After the fall of Fort Sumter kicked off the Civil War, Irish volunteers from crowded east coast cities rushed to enlist in the Union Army. Many were roused to action by the oratory of a singular figure in the Irish diaspora: Thomas Francis Meagher. In Boston, Meagher found a receptive audience and thousands of fresh recruits.
Timothy Egan is author of a new biography of Thomas Francis Meagher. It's about how Meagher convinced Irish immigrants in Boston to take up arms for their new country.
Timothy Egan, author of "The Immortal Irishman: The Irish Revolutionary Who Became An American Hero" and Pulitzer Prize-winning columnist for The New York Times. He tweets @nytegan.
- "All his life, he wants to free Ireland. So now he's in exile, and the Civil War — it's interesting because at the time, there was all this anti-Irish sentiment. When the Civil War comes along, people are unsure which side they'll fight on. And so he leads the Irish brigade, the Fighting 69th they were known as. They were these people who were living in the lower East side in these awful tenements. From those people, he recruits this Irish brigade, and people think they won't fight, the Irish can't organize a parade, let alone a brigade of their own."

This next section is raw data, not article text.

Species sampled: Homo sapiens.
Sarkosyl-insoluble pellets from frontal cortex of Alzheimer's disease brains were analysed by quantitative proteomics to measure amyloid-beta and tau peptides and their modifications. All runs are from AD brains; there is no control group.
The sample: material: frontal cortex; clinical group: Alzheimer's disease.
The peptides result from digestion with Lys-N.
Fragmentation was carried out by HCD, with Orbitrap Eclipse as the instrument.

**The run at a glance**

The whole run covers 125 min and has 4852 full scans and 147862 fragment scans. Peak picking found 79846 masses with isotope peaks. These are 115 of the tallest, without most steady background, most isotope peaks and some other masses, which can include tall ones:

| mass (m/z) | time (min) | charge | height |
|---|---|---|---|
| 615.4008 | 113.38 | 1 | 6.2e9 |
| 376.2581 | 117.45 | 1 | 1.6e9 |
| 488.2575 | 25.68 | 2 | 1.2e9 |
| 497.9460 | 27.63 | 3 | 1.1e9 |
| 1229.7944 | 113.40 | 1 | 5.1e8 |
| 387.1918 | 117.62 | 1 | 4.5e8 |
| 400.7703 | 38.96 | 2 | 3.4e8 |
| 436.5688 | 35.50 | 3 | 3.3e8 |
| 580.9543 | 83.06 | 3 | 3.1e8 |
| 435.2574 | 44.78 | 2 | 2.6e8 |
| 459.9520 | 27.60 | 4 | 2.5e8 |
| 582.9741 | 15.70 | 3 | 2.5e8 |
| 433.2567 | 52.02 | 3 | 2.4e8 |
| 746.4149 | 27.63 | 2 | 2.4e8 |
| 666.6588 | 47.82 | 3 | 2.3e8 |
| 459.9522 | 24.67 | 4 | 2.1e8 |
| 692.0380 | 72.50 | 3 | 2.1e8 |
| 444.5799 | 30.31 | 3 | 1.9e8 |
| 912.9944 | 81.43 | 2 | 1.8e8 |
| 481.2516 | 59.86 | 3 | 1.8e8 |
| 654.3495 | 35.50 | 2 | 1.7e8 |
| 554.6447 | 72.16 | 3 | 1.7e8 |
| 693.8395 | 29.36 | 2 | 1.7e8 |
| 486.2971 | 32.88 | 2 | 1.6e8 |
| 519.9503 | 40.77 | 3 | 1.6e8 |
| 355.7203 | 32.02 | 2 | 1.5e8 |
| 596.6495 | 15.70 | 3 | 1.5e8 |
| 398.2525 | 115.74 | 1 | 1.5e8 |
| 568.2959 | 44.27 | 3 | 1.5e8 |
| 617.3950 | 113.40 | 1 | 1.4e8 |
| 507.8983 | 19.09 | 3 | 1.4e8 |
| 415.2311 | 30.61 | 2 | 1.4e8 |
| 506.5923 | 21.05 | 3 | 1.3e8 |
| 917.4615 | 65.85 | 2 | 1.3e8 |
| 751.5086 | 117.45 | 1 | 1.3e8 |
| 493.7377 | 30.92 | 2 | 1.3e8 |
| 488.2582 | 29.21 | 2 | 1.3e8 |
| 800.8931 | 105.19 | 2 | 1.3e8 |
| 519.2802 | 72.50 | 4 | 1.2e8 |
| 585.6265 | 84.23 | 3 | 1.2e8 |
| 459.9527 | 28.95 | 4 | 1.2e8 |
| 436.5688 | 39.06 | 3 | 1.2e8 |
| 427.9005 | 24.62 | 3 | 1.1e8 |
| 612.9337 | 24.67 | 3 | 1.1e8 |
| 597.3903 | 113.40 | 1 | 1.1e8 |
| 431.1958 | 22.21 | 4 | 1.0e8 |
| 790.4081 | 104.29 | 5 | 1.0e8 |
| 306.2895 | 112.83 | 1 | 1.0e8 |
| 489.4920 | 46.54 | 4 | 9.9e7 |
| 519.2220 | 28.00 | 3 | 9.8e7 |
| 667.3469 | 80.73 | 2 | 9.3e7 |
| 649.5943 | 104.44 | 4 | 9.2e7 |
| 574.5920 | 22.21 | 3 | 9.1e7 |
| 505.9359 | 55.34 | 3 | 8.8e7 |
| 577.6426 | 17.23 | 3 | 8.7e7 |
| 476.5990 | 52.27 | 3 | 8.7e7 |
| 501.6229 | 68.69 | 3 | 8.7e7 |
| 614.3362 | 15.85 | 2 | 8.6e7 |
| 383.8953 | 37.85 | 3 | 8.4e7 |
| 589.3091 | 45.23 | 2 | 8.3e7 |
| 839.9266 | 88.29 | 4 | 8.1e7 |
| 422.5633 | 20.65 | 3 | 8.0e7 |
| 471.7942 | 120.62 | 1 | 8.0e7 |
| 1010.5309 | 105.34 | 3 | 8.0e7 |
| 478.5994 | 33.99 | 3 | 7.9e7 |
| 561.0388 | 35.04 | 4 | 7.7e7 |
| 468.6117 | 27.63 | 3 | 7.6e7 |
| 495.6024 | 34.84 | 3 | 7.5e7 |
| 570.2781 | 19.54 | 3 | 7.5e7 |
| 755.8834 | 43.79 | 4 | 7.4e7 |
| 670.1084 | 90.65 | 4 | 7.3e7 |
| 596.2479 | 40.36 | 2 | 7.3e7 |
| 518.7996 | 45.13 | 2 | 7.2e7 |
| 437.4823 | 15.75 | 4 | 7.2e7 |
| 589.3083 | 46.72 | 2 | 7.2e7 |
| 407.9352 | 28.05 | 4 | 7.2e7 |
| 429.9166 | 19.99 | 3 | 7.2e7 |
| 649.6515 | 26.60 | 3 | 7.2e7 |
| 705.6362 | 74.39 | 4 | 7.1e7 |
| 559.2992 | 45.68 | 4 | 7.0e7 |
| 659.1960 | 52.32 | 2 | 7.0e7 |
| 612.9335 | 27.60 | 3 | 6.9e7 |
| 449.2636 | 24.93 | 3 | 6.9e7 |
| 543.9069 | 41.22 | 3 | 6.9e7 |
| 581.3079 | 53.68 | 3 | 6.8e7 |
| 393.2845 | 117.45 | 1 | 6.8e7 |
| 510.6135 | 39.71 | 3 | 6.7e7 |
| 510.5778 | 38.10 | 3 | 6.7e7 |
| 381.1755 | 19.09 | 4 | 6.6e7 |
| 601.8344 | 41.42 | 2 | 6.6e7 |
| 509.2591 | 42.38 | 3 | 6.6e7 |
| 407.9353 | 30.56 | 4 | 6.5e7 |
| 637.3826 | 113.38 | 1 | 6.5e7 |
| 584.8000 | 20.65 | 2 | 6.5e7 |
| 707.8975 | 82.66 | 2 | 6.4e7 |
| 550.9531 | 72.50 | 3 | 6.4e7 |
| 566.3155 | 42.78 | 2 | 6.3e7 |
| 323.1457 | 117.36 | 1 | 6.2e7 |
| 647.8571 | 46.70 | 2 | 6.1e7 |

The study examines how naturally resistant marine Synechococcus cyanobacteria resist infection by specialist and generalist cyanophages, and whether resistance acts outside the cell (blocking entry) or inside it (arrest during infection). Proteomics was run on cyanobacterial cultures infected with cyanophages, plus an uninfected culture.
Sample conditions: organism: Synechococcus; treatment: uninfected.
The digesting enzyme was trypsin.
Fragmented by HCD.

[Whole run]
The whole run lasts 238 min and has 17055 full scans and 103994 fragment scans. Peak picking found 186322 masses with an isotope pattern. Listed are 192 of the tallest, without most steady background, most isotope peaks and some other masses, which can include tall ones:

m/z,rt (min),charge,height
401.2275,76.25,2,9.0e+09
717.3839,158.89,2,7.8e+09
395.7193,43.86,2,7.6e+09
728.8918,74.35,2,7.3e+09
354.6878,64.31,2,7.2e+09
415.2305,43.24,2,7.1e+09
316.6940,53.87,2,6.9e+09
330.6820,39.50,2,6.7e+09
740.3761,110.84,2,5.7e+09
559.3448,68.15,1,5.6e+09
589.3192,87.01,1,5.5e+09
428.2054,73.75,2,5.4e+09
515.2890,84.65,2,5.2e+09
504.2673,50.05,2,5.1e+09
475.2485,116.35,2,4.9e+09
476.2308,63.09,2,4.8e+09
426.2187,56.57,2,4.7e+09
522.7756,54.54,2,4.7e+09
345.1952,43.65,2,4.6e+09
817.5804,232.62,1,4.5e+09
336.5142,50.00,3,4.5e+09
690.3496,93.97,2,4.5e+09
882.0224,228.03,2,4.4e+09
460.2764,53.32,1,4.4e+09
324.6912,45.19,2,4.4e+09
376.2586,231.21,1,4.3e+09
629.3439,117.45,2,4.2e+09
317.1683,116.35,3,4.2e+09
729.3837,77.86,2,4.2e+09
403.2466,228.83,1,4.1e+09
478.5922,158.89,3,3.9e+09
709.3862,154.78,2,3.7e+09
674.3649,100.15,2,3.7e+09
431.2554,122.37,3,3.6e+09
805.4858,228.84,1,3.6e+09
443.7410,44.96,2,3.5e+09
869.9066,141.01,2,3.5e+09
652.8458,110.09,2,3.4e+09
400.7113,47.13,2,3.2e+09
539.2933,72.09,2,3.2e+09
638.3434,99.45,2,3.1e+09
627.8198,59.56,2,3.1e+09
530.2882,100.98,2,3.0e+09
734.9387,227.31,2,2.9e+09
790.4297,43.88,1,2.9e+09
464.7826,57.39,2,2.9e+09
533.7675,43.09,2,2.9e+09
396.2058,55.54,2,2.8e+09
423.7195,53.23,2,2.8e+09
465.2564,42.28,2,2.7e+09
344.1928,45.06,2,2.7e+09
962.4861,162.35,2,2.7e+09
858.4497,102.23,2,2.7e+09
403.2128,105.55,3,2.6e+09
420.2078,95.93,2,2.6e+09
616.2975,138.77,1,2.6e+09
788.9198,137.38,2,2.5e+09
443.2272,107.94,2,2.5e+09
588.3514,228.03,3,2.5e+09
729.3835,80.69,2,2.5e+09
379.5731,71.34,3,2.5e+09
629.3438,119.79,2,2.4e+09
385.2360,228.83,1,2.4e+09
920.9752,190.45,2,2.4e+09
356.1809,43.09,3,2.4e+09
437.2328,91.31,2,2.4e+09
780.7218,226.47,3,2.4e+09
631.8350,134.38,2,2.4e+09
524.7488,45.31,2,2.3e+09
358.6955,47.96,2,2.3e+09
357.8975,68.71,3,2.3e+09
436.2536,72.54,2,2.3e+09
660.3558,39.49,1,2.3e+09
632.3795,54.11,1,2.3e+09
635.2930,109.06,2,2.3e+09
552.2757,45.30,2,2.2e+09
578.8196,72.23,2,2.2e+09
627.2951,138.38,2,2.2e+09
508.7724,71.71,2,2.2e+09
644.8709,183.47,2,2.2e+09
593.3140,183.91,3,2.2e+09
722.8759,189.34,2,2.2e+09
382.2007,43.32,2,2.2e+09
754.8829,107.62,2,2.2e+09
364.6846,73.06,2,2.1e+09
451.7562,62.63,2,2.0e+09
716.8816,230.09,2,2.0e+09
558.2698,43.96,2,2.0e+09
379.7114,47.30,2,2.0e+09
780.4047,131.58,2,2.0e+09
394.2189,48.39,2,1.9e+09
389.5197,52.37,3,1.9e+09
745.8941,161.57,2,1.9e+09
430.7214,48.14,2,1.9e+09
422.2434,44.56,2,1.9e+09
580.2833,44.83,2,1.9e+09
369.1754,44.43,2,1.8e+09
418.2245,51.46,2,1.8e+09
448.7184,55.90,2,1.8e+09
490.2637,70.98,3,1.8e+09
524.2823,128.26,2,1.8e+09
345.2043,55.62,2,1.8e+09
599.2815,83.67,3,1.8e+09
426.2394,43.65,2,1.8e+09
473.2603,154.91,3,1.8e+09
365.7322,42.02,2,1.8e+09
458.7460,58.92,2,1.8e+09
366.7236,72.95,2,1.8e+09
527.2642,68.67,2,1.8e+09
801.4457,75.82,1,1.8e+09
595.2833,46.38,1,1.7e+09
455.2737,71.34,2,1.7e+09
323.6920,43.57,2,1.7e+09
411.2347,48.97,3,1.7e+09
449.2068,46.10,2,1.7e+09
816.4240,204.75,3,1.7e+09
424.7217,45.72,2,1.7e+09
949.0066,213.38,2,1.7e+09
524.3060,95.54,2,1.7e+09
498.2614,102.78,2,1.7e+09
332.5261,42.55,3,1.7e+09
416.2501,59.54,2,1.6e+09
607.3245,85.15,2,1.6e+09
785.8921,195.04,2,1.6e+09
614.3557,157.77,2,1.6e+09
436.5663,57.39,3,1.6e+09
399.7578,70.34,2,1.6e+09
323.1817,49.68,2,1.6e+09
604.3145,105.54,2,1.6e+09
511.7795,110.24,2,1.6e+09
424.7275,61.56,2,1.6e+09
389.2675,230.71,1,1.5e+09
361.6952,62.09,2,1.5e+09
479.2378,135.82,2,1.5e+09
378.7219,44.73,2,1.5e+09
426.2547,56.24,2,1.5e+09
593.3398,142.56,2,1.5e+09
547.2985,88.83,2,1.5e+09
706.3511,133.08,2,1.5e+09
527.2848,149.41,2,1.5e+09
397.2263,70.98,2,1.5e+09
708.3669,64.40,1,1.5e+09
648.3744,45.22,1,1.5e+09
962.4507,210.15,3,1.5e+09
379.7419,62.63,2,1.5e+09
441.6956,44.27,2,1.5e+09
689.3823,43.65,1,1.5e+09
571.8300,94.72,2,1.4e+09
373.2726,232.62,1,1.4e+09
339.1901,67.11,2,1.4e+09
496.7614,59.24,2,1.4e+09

- "Meagher believed it was important for the Irish-born to fight for the Union. The anti-immigrant Know-Nothing party was still politically potent, and Meagher promoted military service as one way Irishmen could demonstrate their loyalty. An Irish veteran could 'take his stand proudly by the side of the native-born, and will not fear to look him straight and sternly in the face, and tell him that he has been equal to him in his allegiance to the Constitution,' he said."
This segment aired on March 10, 2016.